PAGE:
Owls In Norse Mythology

Owls in Norse mythology: The history of the Nordic owl  

The presence of owls in Norse mythology highlights the strong spiritual connection the older Scandinavian communities had with this bird of prey. Norse mythology is packed with references to animals of all kinds, from wolves and bears to Odin’s famous raven.

The “Nordic owl” was one of the most popular birds among Scandinavians, thanks to its link to concepts of wisdom, and enlightenment. Even today, owls continue to carry similar symbolism embraced by the Nordic people for many communities around the world.

Just like the Norse, modern people frequently associate owls with prosperity, fortune, and intelligence. Some companies even embrace the owl as a kind of mascot, to help highlight the values we connect with the bird for their brand personality.

Today, we’re going to take a closer look at owl mythology, and how Norse people perceived the owl so many centuries ago.

Owls in Norse mythology: An introduction

In virtually every community around the world, certain animals are often associated with specific characteristics or ideas. Wolves are often connected with strength and community, while foxes are linked to concepts of cunning and sneakiness.

Owls have earned a unique presence in various mythological texts over the centuries. Some people saw these creatures as a sign of good fortune and prosperity, while others considered the owl to be a bad omen.

Associated with the night and darkness, owls are sometimes seen as mysterious and daunting creatures. Owls in Celtic mythology, for instance, were a sign of the underworld.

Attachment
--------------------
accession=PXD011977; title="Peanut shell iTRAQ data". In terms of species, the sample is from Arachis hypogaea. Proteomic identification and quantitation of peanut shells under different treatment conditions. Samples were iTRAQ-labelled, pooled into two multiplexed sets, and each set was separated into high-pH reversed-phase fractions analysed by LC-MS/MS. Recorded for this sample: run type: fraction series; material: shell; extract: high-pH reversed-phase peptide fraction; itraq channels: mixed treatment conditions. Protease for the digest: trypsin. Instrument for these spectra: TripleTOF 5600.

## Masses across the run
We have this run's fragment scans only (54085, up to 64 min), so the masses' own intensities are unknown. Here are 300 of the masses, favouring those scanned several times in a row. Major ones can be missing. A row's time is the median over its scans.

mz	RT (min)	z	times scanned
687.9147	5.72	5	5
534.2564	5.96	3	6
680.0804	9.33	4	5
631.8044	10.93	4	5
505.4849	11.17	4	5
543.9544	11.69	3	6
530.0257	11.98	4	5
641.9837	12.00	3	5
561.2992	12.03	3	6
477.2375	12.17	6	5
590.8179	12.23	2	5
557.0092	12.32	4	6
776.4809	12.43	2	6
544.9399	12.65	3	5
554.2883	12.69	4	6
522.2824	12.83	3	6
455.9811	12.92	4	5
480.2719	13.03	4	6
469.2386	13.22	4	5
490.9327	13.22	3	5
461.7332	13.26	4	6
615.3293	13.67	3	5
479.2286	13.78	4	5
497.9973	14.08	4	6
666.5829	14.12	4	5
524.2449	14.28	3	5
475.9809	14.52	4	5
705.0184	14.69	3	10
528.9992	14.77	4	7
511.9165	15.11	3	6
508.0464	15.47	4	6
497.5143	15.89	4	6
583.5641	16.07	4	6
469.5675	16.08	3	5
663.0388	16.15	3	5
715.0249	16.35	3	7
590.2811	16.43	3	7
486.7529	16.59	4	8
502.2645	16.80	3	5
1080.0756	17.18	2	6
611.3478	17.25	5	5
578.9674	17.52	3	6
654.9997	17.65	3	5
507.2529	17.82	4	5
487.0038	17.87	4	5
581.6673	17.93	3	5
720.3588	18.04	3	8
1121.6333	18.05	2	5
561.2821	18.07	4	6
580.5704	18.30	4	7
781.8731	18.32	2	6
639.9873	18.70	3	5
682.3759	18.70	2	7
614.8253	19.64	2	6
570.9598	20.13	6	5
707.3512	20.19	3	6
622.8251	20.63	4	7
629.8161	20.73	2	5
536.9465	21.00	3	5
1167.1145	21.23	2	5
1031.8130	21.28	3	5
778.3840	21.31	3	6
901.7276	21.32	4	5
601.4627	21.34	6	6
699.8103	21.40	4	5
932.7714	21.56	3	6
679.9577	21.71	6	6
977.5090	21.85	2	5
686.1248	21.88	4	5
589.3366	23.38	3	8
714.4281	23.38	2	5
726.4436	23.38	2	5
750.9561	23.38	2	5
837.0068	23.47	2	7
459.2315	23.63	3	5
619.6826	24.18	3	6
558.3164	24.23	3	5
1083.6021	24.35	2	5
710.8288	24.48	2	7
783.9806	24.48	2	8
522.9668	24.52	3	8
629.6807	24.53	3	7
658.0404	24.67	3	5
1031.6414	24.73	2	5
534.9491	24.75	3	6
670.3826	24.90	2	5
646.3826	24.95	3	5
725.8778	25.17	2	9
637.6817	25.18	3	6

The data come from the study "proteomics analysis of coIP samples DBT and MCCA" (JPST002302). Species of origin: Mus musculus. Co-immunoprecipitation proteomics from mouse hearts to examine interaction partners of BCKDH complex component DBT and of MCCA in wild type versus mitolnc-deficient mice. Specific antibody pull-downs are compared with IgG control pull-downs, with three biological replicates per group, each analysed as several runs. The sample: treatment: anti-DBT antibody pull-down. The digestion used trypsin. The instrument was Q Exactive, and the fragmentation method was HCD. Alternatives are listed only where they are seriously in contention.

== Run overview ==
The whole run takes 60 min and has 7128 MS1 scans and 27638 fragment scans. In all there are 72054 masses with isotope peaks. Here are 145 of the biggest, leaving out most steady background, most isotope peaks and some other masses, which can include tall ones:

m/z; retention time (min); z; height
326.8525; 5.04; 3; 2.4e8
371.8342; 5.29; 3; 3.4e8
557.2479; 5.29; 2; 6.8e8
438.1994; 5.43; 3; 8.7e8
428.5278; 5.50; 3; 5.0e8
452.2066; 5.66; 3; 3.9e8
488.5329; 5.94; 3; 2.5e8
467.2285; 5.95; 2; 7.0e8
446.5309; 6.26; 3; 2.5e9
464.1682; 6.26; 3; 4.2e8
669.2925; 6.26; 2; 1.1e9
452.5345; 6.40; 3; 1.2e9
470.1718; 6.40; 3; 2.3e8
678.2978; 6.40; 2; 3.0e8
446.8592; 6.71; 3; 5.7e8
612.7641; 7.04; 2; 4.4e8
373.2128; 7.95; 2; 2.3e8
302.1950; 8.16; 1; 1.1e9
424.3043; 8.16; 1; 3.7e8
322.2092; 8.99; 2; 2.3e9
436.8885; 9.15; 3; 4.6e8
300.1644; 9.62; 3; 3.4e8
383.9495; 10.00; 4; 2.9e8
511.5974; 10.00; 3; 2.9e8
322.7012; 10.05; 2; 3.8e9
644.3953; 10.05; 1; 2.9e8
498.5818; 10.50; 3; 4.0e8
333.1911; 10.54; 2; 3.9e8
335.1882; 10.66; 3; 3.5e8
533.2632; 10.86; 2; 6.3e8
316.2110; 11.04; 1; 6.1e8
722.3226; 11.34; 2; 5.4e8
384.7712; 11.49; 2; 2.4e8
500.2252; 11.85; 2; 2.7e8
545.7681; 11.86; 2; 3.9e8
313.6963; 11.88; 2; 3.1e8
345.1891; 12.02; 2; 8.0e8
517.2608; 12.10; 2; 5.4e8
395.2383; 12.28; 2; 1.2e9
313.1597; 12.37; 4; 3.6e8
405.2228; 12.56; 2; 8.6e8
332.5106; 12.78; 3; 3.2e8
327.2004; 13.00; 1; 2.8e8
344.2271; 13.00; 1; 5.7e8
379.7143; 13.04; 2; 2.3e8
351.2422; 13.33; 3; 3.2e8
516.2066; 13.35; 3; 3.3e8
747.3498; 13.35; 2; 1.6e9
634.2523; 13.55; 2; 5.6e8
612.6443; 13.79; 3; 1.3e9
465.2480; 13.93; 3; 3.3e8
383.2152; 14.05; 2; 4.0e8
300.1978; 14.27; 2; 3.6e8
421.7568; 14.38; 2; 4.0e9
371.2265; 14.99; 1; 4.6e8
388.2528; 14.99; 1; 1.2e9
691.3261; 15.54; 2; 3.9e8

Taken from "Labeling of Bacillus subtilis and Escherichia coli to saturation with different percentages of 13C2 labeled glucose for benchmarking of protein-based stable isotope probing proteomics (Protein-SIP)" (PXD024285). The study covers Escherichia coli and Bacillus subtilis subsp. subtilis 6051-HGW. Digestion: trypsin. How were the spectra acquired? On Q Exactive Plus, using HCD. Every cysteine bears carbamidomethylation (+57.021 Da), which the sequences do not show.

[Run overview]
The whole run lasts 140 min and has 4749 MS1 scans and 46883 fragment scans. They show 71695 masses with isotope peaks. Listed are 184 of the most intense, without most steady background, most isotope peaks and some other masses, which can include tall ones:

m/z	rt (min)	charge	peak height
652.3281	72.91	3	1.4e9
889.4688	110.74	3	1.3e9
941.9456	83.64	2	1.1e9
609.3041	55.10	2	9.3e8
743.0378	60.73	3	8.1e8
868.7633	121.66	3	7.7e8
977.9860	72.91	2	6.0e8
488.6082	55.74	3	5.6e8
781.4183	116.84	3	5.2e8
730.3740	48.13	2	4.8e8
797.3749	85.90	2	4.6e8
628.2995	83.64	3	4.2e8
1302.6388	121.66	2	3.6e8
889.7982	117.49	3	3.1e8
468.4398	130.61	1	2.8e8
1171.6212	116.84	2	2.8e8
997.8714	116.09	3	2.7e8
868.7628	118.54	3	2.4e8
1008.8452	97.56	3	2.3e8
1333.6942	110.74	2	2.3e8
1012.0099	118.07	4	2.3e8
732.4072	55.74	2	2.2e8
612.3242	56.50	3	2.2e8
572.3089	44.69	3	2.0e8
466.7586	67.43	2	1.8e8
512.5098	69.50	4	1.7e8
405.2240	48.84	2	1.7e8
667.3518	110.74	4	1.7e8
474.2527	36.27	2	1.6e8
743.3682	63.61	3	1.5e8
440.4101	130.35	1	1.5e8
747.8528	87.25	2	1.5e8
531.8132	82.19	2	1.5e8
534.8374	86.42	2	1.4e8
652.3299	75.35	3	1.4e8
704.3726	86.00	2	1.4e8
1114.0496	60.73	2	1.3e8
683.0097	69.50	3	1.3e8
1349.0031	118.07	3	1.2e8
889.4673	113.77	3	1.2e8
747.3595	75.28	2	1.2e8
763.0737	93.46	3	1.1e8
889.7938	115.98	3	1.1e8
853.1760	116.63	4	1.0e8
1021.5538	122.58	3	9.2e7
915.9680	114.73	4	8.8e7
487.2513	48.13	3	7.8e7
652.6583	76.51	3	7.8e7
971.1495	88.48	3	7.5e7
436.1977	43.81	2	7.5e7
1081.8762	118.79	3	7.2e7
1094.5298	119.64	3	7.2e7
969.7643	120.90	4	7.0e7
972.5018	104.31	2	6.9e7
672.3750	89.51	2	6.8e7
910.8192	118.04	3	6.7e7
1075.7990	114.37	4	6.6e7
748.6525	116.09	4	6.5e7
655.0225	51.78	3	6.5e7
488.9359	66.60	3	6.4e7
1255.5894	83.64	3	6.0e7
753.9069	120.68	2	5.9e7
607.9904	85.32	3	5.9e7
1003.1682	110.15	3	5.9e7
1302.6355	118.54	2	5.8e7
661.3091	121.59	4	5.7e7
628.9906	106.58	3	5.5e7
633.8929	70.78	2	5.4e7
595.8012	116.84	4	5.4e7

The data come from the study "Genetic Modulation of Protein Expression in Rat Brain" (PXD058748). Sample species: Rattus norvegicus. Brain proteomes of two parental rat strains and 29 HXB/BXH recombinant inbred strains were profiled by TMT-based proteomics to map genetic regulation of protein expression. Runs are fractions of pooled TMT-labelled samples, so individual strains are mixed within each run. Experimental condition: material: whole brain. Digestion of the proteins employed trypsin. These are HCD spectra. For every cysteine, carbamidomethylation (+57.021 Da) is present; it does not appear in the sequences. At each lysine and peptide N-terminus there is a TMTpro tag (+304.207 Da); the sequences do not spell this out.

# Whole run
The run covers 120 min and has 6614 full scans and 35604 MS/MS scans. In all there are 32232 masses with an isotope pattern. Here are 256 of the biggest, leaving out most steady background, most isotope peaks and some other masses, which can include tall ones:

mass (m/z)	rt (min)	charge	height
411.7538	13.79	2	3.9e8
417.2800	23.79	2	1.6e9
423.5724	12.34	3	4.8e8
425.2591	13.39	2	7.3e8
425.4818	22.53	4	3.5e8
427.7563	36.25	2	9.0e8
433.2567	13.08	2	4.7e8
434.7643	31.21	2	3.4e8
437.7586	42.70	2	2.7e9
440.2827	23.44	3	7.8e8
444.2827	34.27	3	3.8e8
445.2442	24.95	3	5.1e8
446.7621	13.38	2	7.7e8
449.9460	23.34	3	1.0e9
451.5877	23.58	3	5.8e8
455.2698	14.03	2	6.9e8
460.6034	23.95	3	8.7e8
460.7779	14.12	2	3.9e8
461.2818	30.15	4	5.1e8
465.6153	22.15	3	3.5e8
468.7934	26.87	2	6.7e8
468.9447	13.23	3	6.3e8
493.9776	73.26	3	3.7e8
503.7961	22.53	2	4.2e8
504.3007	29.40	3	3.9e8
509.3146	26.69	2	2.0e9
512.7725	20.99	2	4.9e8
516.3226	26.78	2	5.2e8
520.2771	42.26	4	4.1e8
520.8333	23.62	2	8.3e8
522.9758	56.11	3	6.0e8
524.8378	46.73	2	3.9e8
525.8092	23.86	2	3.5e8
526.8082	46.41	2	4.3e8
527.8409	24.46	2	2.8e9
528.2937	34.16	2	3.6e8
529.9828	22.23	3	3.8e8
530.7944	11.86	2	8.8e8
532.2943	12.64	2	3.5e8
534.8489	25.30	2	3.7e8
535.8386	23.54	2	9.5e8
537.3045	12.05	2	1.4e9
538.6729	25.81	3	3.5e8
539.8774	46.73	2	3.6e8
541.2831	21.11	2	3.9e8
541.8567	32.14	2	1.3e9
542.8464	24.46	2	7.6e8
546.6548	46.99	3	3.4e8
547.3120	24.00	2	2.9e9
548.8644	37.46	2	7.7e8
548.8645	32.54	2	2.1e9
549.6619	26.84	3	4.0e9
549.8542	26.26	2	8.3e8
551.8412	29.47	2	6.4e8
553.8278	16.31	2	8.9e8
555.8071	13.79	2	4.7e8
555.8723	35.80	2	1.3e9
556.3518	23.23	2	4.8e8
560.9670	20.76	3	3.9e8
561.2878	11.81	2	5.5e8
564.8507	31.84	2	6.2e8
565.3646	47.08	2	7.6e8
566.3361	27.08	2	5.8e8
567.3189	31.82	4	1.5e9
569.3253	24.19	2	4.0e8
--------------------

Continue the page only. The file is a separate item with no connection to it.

According to old Celtic texts, the owl was a symbol of impending death and destruction. This community frequently referred to the owl as the “corpse bird”, and believed spotting an owl would mean you would soon be dealing with death and misfortune.

Owls in Norse mythology took on a very different role. For the Nordic people, owls were a symbol of hope and good luck. It was said these creatures had infinite wisdom, and an ability to perceive things others could not (thanks to their ability to navigate the dark).

While the Nordic owl also had a connection to the spirit world, and the afterlife, it was commonly seen as a “guide” to the underworld, helping people to navigate life after death.

Because owls were commonly associated with spirituality, they were also considered a valuable symbol of personal discovery and enlightenment.

Owls In Norse Mythology

What does the owl mean in Norse mythology?

Owls in Norse mythology are mentioned frequently in reference to both the gods, and personal enlightenment. The ancient Scandinavians, like many civilizations, were firm believers in “spirit animals”, and felt different animals were symbols of specific concepts.

Similar to owls today, the Nordic owl was most commonly connected to enlightenment. People in the Norse landscape believed if someone saw an owl in the daytime, this meant they were on a path towards greater wisdom and discovery.

If you saw an owl in broad daylight, it meant you were on the right path towards your destiny.

Similarly, before a battle, many people believed seeing an owl meant they were going to be successful in their fight. Many Vikings and other cultures believed seeing an owl prior to a battle meant they would perform well, or even win the fight.

Because mythological owls were often considered to be magical creatures, some believed they could even endow people with the ability to see at night.

Like owls in Celtic mythology, owls in Norse mythology also had a strong connection to the underworld. Though the Norse didn’t believe owls were an omen of death, they did see them as a guide to spirituality, and omens for overcoming evil.

Some Norse people believed because owls could see in the dark, they could also see through the “darkness” we hold in ourselves, allowing us to discover and overcome our inner demons.